Africans Are Hospitable, But What’s Up With Service in Africa?
I received a letter last week from a young African woman (whose identity I’ve omitted, in deference to her privacy), currently a graduate student in a leading hospitality management program in Europe. What first struck me about her was that she had taken the time to send me a letter, when she could easily have emailed me, given that she referenced she had found me on LinkedIn through a mutual contact and she must have subsequently googled me to find my business address, where she then would most likely could have easily found my email address, as well. By taking the time to write a letter to me, this young woman already grabbed my attention by demonstrating to me that she understands etiquette — which definitely worked in her favor, given that she wrote to me requesting assistance with a dream she has — to open a hospitality management school in her country of origin, in order to provide less fortunate young people the opportunity to study free in their home country. This would then enable them to qualify for the positions in the country’s major tourism sector — currently occupied mostly by foreigners.
The letter inspired me to think about service, in general and hospitality in particular, in Africa, beginning with experiences I’ve had in the various places I visited on the continent, including in my country of origin, Uganda. I’ve always been baffled by the fact that while Africans are generally hospitable people, when it comes to providing professional service to others, there tends to be an inconsistency in how its delivered. In all fairness, I should mention that there are several establishments I have visited in which I have received consistently great service from accommodating staff and engaged managers. So I asked myself, what is it that’s lacking in the places to which I have decided I would never return? Based on my own experiences and anecdotes from other customers and even staff, many such places tend to be run by ill-prepared and unmotivated managers, who most likely report to indifferent owners. These owners often times have not developed the practices and structures necessary to empower managers/employees to deliver consistently great service, be it internally or externally. The point being, that the leadership sets the tone for the type of service the customer-facing employee will provide. Once the leader creates a culture that is service-oriented, hires accommodating people, teaches and incentivizes them to provide great service, employees are more than likely to perform better.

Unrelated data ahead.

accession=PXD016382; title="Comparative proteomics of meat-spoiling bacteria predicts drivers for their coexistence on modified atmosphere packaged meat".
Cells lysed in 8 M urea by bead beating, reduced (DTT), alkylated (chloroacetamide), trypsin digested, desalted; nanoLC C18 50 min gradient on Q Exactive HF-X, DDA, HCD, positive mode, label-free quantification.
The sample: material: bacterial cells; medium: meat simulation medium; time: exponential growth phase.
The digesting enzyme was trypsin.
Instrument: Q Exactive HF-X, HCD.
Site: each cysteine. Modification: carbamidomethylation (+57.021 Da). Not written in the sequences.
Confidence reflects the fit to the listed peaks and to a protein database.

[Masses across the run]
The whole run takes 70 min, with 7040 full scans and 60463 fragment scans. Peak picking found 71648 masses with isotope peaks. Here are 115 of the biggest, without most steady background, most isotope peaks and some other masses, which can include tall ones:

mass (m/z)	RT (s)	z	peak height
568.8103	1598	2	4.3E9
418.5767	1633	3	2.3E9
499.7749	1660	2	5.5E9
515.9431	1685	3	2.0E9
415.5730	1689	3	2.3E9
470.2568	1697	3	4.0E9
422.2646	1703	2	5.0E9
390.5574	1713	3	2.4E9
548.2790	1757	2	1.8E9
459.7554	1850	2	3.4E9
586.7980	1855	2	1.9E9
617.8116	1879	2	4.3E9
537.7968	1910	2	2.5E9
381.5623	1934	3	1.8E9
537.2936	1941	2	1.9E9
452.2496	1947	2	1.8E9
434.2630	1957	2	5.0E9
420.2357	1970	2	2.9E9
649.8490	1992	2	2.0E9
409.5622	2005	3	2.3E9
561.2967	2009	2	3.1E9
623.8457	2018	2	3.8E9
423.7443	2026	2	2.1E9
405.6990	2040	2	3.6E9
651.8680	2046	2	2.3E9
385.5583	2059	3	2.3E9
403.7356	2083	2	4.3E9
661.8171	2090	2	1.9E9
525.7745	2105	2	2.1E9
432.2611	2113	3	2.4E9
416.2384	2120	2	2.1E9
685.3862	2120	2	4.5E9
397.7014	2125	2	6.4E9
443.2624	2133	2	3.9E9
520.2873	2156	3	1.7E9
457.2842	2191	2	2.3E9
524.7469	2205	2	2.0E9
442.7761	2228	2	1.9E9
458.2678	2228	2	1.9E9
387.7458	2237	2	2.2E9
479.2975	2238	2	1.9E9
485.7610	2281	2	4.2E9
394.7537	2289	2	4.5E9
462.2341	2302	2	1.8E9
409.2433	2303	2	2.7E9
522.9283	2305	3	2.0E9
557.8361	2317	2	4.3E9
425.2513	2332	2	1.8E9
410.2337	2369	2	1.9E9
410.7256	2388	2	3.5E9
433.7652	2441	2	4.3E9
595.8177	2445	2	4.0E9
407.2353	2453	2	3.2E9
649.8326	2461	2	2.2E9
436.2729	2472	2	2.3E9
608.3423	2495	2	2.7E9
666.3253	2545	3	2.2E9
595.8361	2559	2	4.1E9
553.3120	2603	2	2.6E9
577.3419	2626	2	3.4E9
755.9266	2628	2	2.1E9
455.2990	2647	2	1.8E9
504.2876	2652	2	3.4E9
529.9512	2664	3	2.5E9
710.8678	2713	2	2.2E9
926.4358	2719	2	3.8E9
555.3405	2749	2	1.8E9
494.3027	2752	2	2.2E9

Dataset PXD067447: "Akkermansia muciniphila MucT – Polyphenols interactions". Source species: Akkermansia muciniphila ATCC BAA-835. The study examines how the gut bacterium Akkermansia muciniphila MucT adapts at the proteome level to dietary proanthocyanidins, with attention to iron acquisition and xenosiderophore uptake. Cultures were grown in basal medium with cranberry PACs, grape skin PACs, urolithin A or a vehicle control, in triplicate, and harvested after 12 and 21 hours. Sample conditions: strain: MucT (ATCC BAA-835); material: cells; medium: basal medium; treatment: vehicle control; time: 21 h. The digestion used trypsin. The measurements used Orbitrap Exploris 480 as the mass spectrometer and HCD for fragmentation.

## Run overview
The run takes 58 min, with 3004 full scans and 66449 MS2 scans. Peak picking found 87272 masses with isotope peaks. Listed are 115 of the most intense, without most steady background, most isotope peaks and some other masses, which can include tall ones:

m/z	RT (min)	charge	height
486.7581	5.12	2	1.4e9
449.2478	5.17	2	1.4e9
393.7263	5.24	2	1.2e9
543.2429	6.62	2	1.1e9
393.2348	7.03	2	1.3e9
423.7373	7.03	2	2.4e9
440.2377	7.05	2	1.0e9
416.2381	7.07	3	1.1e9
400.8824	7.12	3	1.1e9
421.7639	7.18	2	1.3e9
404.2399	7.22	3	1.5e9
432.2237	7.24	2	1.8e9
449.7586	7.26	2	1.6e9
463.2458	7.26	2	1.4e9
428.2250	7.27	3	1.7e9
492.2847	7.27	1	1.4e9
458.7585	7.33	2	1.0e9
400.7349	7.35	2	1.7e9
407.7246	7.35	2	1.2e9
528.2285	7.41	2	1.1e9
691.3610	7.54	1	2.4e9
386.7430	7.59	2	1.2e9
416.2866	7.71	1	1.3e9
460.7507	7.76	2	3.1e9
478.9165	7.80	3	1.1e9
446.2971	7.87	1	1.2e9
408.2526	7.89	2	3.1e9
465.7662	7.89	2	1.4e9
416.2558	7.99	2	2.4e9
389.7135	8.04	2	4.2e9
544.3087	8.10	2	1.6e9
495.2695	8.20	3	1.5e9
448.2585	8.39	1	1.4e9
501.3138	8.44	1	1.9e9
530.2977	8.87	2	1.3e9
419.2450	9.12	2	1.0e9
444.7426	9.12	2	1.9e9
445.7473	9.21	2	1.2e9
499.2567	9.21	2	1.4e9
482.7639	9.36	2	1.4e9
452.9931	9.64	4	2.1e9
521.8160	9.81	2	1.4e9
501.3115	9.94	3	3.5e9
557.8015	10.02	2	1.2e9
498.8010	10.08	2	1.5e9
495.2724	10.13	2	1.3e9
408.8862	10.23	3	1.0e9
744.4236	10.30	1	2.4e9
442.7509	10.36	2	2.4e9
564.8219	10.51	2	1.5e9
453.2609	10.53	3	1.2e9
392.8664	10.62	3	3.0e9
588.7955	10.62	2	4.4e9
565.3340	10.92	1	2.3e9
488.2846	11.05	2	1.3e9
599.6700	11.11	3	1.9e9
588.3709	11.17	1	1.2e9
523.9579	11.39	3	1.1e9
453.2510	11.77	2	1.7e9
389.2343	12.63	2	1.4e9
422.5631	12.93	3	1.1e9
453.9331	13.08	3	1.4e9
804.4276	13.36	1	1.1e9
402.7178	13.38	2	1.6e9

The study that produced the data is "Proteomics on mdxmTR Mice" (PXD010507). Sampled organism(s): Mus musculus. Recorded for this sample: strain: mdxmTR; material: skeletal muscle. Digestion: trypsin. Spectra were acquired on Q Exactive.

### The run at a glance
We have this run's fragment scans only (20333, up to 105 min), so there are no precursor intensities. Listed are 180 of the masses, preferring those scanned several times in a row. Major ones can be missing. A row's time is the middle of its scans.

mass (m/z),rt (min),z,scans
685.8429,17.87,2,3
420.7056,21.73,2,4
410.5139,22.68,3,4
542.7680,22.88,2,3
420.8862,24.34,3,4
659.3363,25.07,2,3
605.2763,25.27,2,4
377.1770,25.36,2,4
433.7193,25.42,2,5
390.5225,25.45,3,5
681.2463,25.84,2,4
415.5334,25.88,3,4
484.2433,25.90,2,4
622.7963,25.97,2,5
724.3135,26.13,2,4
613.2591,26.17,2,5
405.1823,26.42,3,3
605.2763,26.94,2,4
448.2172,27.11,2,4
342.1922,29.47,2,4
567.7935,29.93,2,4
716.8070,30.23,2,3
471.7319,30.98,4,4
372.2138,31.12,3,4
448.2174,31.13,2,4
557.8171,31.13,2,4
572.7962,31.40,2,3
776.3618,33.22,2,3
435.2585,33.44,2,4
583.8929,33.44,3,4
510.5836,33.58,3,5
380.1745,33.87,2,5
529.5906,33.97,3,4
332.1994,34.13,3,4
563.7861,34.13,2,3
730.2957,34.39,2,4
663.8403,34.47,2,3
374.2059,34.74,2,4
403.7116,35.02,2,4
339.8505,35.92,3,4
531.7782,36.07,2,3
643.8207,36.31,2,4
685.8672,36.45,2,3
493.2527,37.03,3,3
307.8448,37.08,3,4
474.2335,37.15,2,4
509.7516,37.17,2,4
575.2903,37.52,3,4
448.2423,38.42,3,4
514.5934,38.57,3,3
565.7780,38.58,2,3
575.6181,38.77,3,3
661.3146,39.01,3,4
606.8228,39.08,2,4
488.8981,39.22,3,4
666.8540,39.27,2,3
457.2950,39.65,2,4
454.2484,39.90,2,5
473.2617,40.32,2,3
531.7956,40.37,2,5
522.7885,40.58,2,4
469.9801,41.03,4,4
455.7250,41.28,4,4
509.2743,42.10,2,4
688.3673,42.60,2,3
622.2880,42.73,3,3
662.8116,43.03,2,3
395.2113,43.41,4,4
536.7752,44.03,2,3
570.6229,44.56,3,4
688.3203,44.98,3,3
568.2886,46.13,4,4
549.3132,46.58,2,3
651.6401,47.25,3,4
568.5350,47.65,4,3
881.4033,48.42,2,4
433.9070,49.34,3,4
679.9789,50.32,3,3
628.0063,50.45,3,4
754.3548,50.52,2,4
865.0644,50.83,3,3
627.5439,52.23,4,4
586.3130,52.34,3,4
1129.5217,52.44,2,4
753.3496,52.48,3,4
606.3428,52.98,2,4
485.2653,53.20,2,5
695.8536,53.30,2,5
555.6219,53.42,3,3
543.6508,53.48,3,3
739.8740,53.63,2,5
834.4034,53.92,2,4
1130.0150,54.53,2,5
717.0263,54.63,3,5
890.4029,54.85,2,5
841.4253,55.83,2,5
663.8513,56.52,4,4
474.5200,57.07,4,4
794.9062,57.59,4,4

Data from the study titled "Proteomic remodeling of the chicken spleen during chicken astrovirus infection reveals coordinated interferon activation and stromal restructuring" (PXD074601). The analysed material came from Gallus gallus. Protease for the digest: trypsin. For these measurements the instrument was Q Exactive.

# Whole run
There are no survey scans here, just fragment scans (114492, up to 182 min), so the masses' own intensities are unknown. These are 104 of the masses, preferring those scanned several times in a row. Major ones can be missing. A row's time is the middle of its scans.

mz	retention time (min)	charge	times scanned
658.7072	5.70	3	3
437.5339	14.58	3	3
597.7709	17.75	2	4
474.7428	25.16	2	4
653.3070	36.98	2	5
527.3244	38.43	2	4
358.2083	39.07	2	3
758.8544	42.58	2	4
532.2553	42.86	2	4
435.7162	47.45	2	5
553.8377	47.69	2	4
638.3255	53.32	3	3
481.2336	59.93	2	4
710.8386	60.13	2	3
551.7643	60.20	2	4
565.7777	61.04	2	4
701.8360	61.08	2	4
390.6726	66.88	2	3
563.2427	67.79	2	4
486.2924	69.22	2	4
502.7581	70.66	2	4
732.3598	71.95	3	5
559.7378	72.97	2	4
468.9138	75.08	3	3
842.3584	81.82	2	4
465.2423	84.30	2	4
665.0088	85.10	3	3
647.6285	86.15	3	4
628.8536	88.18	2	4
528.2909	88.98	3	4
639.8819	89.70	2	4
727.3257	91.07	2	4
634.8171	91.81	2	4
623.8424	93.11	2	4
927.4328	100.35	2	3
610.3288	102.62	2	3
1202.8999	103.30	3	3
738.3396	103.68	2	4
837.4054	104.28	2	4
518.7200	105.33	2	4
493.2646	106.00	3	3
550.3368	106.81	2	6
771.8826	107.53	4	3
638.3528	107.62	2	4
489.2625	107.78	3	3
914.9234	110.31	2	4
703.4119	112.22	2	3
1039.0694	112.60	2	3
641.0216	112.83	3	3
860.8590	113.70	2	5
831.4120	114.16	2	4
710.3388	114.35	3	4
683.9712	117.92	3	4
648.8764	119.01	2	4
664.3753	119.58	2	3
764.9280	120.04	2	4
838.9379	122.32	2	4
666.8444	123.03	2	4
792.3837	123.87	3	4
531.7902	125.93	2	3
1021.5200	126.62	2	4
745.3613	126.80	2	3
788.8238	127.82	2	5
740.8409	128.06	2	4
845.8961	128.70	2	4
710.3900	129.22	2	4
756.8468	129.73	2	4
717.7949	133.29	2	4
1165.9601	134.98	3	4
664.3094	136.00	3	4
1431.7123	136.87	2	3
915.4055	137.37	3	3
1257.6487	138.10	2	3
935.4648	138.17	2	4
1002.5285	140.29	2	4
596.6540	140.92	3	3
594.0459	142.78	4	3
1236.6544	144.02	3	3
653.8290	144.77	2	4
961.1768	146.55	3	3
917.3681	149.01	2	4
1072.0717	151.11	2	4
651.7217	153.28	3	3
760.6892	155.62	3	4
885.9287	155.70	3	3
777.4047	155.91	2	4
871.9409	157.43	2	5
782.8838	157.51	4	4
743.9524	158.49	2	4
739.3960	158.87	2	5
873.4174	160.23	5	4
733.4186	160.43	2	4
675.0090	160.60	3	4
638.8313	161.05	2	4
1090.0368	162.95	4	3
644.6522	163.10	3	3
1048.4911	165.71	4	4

As tourism gains momentum as a major economic driver in Africa, I would like to appeal to proprietors to consider adopting the following six service delivery best practices in order to deliver customer service excellence. These practices are based on (a) my studies while a graduate student at Cornell University’s School of Hotel Administration (b) research I’ve conducted on my own as an educator developing and teaching university-level hospitality management courses (c) observations I’ve made about organizations to which I or my firm have consulted and (d) methods I’ve successfully employed in my own business.
1. Development of Standard Operating Procedures: Successful establishments tend to develop procedures to manage the full customer experience. These procedures are encompassed in the following phases:
- Customer Engagement Phase (e.g., phone greeting, email inquiry response, website information)
- Arrival (e.g., by whom and how customers are greeted)
- Service Delivery Phase (e.g., when and how customer orders are taken and suggestions provided to them)
- Payment Processing Phase (e.g., flexibility of payment options)
- Departure Phase (e.g., how customers are bid farewell and whether there is a request for feedback on service provided)
- Post-Visit Engagement Phase (e.g. thanking customers for their business and providing incentives to encourage future patronage / referral of others)